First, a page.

John spends quite a lot of time pottering around in our old barn. Men and sheds - what are they like? Admittedly, much pottering is required in here, and, in fact a complete gutting out and replacing of all the timber, not to mention a new roof, will be happening before we go much further. Now that we have been using this space for several months, ideas and plans are beginning to coalesce and we have some notion of how it will be after the renovations.
Anyway - John is away to the spring lamb sales in Stornoway today, so we can have a little browse around. Want to come in? Come on then, lets have a peek inside.
The barn is divided up into 3 spaces. This is the first room as your enter. See - he has a little chair and his toolboxes stacked there, and I notice he has left his flask and a little pile of peapods he must have been snacking on - naughty! The concrete partition was originally where the calf was tethered, while it's mother was being milked.
An old metal bed base was stacked against the wall when we came - isn't there always? Now it has become a handy tool rack.
More tools hanging on some of these massive iron nails that have been hammered into the stone wall.
Old hay making tools that were in the barn already, and John's scythe lean in a corner.
This area was where the milking stall was. We think it will play the same role for us too, but all those timbers are rotten, so will have to go.
Above - sorry it is not a terribly good picture - but there is a hayloft. Again, we intend to keep the original usage basically the same, so a new hayloft we will have! Love those home made ladders too.
At the opposite end of the house is where the living space was.
In living memory, this was used as a weavers shed, and I have posted about it somewhere - oh yes - here. At the moment it is a store room for feed bins and our bikes.
We intend to renovate it as a basic kitchen space. Somewhere to pop the kettle on the stove and take a break from the farm chores. A table at the window, a dresser, maybe and a small cookstove in the fireplace there. Maybe do a bit of cheese or butter making when we get our milk cow thing going. Please stop me buying the curtain material now! It will happen though - hee hee.
Oh - and smoking too! Hams and fish and things like that, I mean. These holes in the chimney breast have iron bars set in them, so you can hang your produce up to be gently smoked! Isn't that wonderful? I surely think so.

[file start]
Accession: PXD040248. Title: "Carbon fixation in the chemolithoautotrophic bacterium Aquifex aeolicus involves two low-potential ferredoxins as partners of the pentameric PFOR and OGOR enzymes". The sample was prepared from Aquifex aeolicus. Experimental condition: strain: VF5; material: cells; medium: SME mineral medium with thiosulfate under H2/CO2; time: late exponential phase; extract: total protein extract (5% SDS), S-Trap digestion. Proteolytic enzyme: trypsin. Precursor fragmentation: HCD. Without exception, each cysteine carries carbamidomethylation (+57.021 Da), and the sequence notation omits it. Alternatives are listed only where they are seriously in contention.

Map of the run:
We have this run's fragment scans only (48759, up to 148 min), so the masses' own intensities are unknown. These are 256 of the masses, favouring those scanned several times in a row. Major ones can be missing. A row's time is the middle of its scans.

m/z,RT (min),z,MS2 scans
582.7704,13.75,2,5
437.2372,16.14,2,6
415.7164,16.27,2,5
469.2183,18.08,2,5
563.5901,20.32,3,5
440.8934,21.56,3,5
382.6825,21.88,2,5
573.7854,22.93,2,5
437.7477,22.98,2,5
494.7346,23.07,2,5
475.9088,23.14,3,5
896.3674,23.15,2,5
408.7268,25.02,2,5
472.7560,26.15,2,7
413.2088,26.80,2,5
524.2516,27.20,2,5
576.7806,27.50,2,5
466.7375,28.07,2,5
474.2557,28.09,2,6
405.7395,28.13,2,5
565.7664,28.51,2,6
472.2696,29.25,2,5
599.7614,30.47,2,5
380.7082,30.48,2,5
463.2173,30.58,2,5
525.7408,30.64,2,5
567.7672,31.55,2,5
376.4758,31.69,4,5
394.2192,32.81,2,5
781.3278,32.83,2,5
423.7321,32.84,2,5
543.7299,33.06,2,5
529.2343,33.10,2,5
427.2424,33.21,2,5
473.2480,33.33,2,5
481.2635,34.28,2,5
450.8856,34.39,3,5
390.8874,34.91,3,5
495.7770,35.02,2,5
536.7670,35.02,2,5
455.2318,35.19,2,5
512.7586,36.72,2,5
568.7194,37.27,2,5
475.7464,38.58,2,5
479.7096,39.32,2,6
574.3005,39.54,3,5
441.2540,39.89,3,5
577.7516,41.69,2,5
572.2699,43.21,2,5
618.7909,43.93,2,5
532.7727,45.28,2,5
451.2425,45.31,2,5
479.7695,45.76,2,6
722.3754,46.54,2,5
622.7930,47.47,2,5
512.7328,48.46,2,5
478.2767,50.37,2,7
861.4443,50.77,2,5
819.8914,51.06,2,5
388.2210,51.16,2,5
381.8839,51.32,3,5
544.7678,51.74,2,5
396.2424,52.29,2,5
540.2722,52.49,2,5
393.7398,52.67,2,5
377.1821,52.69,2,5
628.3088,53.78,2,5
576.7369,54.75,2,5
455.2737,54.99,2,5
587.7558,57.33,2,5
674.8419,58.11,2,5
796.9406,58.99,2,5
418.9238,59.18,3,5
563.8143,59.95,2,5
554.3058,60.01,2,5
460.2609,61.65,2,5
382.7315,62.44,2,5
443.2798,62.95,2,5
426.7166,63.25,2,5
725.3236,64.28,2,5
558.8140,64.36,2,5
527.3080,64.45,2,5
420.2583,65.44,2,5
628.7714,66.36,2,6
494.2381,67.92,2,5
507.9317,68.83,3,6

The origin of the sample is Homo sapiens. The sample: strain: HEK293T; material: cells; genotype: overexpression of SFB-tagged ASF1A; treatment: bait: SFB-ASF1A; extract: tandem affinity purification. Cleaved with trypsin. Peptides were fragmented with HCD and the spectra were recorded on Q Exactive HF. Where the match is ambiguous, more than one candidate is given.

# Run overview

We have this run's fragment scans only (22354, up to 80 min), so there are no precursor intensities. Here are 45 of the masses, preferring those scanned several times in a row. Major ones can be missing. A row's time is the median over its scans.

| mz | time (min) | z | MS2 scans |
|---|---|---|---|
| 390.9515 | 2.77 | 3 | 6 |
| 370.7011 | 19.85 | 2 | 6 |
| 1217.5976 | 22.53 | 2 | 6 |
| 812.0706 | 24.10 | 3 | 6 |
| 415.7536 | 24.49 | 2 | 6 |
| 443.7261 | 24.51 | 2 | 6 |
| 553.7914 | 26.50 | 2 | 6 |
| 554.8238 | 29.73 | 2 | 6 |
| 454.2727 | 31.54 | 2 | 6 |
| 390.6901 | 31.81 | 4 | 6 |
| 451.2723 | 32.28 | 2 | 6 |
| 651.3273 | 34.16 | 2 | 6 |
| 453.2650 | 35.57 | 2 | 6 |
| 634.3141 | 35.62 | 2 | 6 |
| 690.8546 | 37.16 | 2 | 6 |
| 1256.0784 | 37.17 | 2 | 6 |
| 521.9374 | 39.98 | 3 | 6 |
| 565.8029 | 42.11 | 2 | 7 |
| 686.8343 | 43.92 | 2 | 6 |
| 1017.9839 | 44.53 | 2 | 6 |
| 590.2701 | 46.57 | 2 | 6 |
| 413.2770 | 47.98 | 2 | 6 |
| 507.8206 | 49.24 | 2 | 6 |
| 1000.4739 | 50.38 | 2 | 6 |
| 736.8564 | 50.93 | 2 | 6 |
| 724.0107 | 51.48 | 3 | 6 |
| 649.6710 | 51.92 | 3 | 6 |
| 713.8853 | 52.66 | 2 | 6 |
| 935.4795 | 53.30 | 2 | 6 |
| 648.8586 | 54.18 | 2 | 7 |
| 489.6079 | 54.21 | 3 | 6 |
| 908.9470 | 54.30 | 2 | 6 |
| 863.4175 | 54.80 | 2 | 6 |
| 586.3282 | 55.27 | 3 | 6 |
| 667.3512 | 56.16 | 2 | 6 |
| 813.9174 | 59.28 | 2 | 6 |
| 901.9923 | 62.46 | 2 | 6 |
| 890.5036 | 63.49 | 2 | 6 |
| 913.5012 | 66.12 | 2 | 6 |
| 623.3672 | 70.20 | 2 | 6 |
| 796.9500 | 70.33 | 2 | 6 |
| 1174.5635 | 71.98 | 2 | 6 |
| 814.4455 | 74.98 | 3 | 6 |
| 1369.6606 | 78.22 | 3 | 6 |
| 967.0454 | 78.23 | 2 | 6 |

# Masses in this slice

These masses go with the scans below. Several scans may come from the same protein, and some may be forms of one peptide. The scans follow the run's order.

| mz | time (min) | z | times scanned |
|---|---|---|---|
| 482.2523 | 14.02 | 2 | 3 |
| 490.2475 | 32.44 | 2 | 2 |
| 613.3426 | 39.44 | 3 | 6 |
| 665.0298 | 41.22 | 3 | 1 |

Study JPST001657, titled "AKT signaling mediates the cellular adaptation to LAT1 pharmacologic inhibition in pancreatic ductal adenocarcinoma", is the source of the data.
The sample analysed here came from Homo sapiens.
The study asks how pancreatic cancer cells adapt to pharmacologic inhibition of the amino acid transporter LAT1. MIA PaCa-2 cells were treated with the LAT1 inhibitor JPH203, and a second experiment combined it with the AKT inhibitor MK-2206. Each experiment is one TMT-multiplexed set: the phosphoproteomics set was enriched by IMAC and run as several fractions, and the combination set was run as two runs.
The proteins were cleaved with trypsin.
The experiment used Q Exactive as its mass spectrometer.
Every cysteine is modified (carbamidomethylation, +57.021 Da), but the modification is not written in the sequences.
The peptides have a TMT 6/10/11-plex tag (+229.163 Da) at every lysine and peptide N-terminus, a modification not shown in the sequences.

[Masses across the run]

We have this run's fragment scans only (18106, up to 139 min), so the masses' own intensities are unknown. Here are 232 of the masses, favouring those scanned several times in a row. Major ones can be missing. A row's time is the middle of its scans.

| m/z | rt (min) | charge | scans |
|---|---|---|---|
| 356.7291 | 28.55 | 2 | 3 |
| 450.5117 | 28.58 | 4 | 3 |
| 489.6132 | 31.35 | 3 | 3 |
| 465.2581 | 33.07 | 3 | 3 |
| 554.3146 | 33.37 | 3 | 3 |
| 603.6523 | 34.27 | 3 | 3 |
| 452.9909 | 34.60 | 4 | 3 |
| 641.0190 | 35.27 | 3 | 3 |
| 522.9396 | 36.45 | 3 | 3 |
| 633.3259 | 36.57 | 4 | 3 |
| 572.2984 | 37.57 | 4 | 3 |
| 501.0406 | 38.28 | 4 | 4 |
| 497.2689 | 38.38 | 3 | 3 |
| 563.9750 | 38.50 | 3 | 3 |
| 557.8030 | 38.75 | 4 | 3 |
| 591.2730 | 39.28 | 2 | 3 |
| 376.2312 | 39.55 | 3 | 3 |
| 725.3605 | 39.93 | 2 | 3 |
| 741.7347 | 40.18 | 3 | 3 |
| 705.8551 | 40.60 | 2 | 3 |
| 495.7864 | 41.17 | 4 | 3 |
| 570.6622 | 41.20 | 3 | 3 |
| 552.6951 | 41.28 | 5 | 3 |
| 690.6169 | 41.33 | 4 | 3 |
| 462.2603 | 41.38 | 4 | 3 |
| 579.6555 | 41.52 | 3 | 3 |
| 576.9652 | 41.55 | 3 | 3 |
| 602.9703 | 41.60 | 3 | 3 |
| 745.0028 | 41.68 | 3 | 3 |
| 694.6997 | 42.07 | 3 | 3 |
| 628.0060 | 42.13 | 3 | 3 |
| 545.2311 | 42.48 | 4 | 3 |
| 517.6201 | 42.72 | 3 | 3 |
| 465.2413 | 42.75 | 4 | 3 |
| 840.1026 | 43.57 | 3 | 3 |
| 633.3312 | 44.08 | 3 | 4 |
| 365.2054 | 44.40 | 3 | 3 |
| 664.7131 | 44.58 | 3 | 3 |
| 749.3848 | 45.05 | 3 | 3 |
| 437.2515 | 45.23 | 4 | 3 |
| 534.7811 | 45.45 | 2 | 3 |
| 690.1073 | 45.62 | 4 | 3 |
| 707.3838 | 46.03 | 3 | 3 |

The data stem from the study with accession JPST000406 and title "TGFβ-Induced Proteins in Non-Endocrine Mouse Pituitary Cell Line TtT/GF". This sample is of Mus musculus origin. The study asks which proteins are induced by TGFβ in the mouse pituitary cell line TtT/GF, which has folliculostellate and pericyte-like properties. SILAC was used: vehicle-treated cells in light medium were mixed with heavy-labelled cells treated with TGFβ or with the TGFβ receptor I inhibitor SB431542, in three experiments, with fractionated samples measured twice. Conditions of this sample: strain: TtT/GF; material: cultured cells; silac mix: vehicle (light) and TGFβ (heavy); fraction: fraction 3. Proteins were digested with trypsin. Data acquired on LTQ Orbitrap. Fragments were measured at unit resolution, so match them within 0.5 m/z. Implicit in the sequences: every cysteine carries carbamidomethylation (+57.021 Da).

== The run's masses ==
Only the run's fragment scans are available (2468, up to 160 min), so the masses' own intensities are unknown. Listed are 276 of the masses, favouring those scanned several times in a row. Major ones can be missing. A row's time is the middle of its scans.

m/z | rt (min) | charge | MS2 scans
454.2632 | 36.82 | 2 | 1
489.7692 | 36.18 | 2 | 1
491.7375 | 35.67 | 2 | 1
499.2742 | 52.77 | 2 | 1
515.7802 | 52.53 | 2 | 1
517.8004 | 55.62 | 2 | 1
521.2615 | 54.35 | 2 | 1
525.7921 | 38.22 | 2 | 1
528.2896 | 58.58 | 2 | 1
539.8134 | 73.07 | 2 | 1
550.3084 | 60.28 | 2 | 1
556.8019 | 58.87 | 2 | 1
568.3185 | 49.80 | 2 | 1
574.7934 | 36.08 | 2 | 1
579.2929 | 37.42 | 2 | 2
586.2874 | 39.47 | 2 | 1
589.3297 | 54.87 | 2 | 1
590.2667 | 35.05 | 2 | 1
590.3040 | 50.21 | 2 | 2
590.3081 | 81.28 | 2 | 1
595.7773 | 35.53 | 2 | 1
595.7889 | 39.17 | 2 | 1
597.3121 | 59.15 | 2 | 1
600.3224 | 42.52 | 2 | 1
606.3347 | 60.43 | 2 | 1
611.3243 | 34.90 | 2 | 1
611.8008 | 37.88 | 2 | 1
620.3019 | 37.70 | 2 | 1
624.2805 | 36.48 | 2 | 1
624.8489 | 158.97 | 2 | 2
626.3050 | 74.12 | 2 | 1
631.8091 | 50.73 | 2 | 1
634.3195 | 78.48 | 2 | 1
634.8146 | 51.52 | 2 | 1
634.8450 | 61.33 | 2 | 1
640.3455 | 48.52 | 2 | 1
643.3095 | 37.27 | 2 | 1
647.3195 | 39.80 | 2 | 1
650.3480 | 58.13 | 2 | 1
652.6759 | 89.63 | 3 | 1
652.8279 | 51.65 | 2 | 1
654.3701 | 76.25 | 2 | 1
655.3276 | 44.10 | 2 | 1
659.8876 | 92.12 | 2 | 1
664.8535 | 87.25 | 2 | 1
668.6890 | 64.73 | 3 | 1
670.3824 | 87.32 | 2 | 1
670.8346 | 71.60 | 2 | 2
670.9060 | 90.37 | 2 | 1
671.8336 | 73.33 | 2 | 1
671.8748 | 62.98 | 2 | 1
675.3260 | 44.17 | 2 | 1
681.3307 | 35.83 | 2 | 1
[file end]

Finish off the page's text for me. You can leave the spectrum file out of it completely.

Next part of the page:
The middle, and largest space - well we don't quite know yet. it has a low partition of the ubiquitous corrugated iron, and at the moment has various old kegs, rolls of fencing wire and sheep netting etc. There is a large pile of foam packaging that I don't yet want to move, as next doors cat has made a very comfy bed - just right for her afternoon naps when the sun slants in the window.
It will probably continue to be used as a storage area, so apart from the wood replacement, it will stay much the same.
Of course, there are lots of interesting bits and pieces dotted around. An old Ferguson tractor engine, for example. There are, in fact, several pieces of this old machine lying in various parts of the croft. Sadly not enough to rebuild it, but - well - you'll see!
See how clean and well oiled that engine is? I think John has been using the oil can again. I can see it must be nice sitting there, with your oily rag, bringing old rusty things back to life. The male equivalent of knitting, I suppose.
See what I mean? Something to do when the rain stops play for a while.
I jut love this home made seed - erm - can't find the word, but you tie it round yourself, - put the seed in and off you go, walking up and down the field, scattering the seed left and right as you go. A seed scatterer? Made from strong fence wire and an old seed potato sack. I will ask John to model it for you some time.
There are yards of this rope hanging around. Before baler twine took over as the main tying medium this was the business. It was referred to here as Tearlach's rope - (Charlie's rope) after the man whose shop sold it. Our next door neighbour exclaimed with delight when he saw this hanging from the rafters, it brought back some memories which we were happy to sit and listen to.
So there you have it - a wee tour of the barn. Hope you enjoyed it and come back again - for a cup of tea next time. I might have my lovely farm kitchen-y curtains up then too.